It took me months to convince my manager that I need a new laptop. Then it took me a few more to convince the IT department of the specification I needed (and to prise it out of their hands) but today I finally got my hands on it. It’s nothing special – I’d like a ThinkPad but, as my employer owns one half of Fujitsu-Siemens Computers, it is a Lifebook S7210 – and it’s not a bad machine either (especially as this one has 4GB of RAM in it). Why do I need that? Because I’m the technology lead for Windows Server 2008 and Hyper-V in our Microsoft Practice – and I want to “dogfood” the technology.
The thing is, that Windows Server 2008 is not really a client operating system. Except it can be… Windows Server 2008 has a lot in common with Windows Vista and with a few tweaks, I had got it working just as as I want it. A Windows desktop on steroids really:
- Step 1 is a notebook PC with hardware assisted virtualisation capabilities, No eXecute (NX)/eXecute Disable (XD) protection, and a 64-bit capable CPU. My Lifebook S7210 has all of those things, so on to step 2…
- Next, I needed an operating system – Windows Server 2008 Standard Edition would do the trick (after all I only have a single CPU and won’t be clustering laptops!), but the licensing model for Windows Server and virtualisation lends itself to using Windows Server 2008 Enterprise Edition (64-bit).
- Windows Server 2008 is not a supported operating system for this hardware but Windows Vista is. Installing x64 drivers for Windows Vista got my graphics and WiFi up and running but I still need to find drivers for some of the other components (like the built in card-reader).
- Next, installing the server roles that I want to use – Hyper-V for starters. Just make sure that the BIOS support for Intel-VT or AMD-V and NX/XD is enabled first.
- With the operating system installed, it’s time to get to work turning on some of the client features that are missing from a server operating system (thanks to Vijayshinva Karnure for his original post and subsequent follow-up, as well as this post from Stuart Maxwell):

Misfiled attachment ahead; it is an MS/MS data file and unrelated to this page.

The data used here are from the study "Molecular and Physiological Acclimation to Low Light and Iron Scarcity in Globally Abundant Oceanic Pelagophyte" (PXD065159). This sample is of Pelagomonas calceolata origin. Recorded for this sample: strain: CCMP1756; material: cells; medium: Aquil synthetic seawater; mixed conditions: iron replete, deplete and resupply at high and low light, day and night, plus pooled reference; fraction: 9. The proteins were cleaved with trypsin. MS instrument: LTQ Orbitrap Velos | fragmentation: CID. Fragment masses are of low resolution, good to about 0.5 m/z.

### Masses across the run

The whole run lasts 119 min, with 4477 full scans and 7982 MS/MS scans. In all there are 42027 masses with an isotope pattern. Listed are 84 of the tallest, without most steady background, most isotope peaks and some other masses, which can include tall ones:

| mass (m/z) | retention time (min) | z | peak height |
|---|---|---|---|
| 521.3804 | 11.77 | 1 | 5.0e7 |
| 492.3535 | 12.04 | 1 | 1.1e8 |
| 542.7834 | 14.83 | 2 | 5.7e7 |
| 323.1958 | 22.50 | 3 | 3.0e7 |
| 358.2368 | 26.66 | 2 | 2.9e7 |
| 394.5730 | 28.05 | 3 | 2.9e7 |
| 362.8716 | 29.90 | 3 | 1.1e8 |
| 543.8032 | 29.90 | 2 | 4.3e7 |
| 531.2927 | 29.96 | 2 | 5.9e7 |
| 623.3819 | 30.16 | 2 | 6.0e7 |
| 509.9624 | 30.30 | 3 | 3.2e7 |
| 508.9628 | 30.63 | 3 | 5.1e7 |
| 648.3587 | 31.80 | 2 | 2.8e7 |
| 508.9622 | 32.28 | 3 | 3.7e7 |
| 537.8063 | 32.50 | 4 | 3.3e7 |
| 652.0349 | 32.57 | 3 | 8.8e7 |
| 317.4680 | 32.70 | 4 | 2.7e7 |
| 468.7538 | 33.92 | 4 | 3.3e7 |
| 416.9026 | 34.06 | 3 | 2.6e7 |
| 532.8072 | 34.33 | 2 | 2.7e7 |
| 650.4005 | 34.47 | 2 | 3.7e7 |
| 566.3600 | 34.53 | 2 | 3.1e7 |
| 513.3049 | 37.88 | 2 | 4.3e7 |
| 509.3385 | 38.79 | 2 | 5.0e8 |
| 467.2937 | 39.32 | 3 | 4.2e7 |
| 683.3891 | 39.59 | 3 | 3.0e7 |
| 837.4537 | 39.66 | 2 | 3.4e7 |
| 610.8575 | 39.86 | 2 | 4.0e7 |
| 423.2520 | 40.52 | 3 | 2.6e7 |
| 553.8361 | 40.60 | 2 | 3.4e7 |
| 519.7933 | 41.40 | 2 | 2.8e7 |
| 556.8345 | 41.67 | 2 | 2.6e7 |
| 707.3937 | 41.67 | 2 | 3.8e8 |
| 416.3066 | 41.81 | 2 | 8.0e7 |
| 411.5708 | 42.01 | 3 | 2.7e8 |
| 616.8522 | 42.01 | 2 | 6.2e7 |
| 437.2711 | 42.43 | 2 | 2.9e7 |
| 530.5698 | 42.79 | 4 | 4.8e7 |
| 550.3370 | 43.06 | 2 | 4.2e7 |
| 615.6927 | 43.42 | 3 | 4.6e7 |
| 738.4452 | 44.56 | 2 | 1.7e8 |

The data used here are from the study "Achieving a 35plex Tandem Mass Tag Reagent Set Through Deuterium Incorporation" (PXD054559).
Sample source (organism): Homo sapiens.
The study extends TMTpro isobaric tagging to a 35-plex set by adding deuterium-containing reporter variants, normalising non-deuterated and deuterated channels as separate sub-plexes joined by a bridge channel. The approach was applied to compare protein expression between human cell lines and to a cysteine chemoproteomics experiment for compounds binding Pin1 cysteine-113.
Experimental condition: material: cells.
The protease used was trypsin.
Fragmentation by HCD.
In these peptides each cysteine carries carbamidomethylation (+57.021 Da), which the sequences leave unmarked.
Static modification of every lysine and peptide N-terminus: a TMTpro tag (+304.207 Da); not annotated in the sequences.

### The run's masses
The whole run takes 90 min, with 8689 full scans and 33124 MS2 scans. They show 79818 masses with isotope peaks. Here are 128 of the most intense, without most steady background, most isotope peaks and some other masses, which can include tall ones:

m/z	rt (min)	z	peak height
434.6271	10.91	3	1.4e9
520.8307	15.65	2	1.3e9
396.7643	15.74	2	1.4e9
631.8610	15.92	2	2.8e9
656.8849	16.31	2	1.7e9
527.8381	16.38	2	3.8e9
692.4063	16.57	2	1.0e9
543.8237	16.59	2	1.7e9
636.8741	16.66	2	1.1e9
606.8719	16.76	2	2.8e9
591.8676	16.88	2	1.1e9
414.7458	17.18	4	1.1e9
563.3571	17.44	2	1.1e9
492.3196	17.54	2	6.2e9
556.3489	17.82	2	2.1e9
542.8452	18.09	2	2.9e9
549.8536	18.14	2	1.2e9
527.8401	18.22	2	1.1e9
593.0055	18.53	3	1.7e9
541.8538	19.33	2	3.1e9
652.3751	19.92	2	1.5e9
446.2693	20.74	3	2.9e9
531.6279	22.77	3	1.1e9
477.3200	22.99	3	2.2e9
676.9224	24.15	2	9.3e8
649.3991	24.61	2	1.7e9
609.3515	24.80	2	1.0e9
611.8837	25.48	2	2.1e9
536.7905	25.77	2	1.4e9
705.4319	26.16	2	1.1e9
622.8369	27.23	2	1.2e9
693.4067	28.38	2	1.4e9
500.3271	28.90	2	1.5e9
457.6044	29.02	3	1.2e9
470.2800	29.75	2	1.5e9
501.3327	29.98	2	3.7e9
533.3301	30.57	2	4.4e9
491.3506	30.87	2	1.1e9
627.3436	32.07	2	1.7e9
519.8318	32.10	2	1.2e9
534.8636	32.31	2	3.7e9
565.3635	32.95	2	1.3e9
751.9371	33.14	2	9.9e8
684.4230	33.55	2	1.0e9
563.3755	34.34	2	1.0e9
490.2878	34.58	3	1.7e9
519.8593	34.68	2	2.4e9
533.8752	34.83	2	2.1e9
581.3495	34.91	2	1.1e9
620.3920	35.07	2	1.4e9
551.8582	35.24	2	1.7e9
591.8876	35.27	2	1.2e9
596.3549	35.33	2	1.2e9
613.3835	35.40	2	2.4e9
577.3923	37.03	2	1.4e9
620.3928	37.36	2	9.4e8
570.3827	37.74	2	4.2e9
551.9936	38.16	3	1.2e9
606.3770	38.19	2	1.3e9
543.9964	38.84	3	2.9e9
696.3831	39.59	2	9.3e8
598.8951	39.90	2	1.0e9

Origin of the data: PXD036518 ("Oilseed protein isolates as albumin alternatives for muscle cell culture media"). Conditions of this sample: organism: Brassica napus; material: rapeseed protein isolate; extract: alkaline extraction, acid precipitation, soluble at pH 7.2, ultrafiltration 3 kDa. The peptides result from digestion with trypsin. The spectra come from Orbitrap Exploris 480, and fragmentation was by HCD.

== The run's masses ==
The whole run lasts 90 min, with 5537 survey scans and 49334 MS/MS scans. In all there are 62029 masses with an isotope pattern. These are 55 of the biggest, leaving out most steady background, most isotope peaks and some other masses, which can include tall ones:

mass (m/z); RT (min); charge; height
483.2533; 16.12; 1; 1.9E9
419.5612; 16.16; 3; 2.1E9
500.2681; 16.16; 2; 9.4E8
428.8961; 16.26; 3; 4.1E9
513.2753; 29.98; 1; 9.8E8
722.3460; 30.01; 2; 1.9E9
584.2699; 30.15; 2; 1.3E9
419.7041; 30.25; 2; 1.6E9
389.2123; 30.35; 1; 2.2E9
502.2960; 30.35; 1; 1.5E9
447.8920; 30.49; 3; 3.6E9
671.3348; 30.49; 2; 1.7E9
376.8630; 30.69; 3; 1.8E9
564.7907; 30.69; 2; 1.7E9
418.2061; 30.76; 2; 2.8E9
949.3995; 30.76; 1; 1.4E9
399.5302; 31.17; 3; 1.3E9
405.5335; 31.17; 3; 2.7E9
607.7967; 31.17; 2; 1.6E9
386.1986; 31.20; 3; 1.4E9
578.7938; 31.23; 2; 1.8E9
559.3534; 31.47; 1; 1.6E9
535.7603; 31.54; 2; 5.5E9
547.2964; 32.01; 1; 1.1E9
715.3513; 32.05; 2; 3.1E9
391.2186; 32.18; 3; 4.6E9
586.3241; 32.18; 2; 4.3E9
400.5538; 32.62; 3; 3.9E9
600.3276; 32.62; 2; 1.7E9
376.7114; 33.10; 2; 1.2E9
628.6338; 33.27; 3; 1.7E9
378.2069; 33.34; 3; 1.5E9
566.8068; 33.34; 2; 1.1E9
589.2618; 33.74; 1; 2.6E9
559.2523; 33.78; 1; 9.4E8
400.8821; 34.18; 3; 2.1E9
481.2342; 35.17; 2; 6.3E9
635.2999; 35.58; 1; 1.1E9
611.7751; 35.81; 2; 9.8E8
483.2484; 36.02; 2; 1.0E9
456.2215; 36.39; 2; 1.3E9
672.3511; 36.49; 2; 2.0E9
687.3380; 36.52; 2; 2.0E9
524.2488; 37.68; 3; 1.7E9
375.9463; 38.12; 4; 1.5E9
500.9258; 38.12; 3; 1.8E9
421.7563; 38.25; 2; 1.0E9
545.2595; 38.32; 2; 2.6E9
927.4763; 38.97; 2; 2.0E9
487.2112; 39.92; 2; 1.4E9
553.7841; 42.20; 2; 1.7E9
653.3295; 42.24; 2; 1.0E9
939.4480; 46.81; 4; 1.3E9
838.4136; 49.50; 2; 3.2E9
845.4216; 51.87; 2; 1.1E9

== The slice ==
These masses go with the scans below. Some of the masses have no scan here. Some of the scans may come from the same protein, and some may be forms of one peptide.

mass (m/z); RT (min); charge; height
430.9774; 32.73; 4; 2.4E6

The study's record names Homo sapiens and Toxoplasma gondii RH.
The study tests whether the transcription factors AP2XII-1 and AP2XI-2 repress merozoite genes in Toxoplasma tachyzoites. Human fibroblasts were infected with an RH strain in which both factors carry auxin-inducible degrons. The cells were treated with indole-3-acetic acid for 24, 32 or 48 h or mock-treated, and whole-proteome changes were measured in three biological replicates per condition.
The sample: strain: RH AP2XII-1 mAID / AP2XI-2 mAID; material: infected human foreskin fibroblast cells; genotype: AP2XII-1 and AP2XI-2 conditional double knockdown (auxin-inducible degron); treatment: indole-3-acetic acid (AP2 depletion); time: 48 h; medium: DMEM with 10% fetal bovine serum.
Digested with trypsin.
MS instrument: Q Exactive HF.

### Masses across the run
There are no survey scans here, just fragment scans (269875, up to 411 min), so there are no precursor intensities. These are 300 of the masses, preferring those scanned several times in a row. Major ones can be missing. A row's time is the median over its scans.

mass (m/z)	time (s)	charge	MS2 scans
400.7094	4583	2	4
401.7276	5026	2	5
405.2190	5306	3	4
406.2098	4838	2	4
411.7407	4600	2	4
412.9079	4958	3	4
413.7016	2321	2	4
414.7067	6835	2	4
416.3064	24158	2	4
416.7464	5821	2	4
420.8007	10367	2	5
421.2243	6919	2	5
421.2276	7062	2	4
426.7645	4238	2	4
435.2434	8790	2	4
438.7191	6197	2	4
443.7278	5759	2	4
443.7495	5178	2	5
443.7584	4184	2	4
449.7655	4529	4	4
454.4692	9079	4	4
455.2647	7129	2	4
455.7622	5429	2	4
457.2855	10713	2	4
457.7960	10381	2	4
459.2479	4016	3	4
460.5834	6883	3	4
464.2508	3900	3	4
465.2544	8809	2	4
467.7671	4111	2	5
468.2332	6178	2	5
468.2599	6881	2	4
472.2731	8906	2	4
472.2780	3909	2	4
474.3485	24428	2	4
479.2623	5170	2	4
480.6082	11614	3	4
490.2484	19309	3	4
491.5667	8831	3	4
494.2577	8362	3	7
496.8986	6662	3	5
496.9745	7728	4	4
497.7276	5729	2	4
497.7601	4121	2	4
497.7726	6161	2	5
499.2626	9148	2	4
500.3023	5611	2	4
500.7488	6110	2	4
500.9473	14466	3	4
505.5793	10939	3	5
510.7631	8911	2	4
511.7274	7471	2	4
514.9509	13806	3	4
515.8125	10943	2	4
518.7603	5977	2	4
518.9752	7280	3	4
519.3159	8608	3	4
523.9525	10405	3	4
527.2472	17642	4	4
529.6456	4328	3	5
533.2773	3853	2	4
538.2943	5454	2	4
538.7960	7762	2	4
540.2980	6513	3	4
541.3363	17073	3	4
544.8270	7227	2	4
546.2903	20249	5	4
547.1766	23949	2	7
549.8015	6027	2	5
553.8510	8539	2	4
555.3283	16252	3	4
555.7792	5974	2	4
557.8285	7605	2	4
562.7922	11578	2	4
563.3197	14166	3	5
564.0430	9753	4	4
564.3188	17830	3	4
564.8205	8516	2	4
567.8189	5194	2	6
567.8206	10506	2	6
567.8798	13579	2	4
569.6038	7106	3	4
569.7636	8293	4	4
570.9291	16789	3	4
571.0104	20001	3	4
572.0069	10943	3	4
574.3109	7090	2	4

- Turn off the Internet Explorer enhanced security configuration (ESC) – it’s fine for servers that shouldn’t be browsing the Internet anyway, but for a workstation it just gets in the way (and encourages bad practice by putting lots of sites into the trusted zone).
- Install the Desktop Experience feature – providing many of the Windows Vista capabilities that are not there by default in Windows Server 2008.
- Set the Themes service to start automatically – and start it.
- Ditto for the Windows Audio service.
- Install the Windows Search service (part of the File Services role) – Outlook will use this for indexing e-mail.
- Edit the local security policy to set Display Shutdown Event Tracker to Disabled
- Enable Windows Aero in the appearance settings (may require a reboot, and possibly re-installation of video drivers).
- In Control Panel, System, Advanced System Settings, Performance Options, set the required visual effects – I found that if I let Windows adjust for best appearance, it reverted to the Windows Vista Basic colour scheme but if I selected a custom configuration with all effects selected except Animate Controls and Elements inside Windows, I could keep Aero, complete with Flip 3D.
- Also in the advanced system settings, set the processor scheduling to favour programs.
- Enable Superfetch. Starting the Superfetch service will fail until some registry changes are made:
Windows could not start the Superfetch service on computername.
Error 197: The operating system is not presently configured to run this application.
The solution is to create two new registry keys, after which the service should start successfully:
Windows Registry Editor Version 5.00
[HKEY_LOCAL_MACHINE\SYSTEM\CurrentControlSet\Control\Session Manager\Memory Management\PrefetchParameters]
- Edit the power settings to allow hard disks to spin down after 20 minutes when running on mains power (and 5 when on battery power).
I still need to configure our corporate anti-virus solution and VPN software (I may have some problems there as it has a dependency on a firewall product that does not work with Vista SP1 or, I imagine, Windows Server 2008). Why we insist on it with the firewall built into Windows I still don’t know but my VPN connection won’t work without it. I also need to work out if I can get hibernation to work on Windows Server 2008. Once that’s done, I should have a fully functional Windows Workstation 2008, with built-in hypervisor-based virtualisation. Sweet.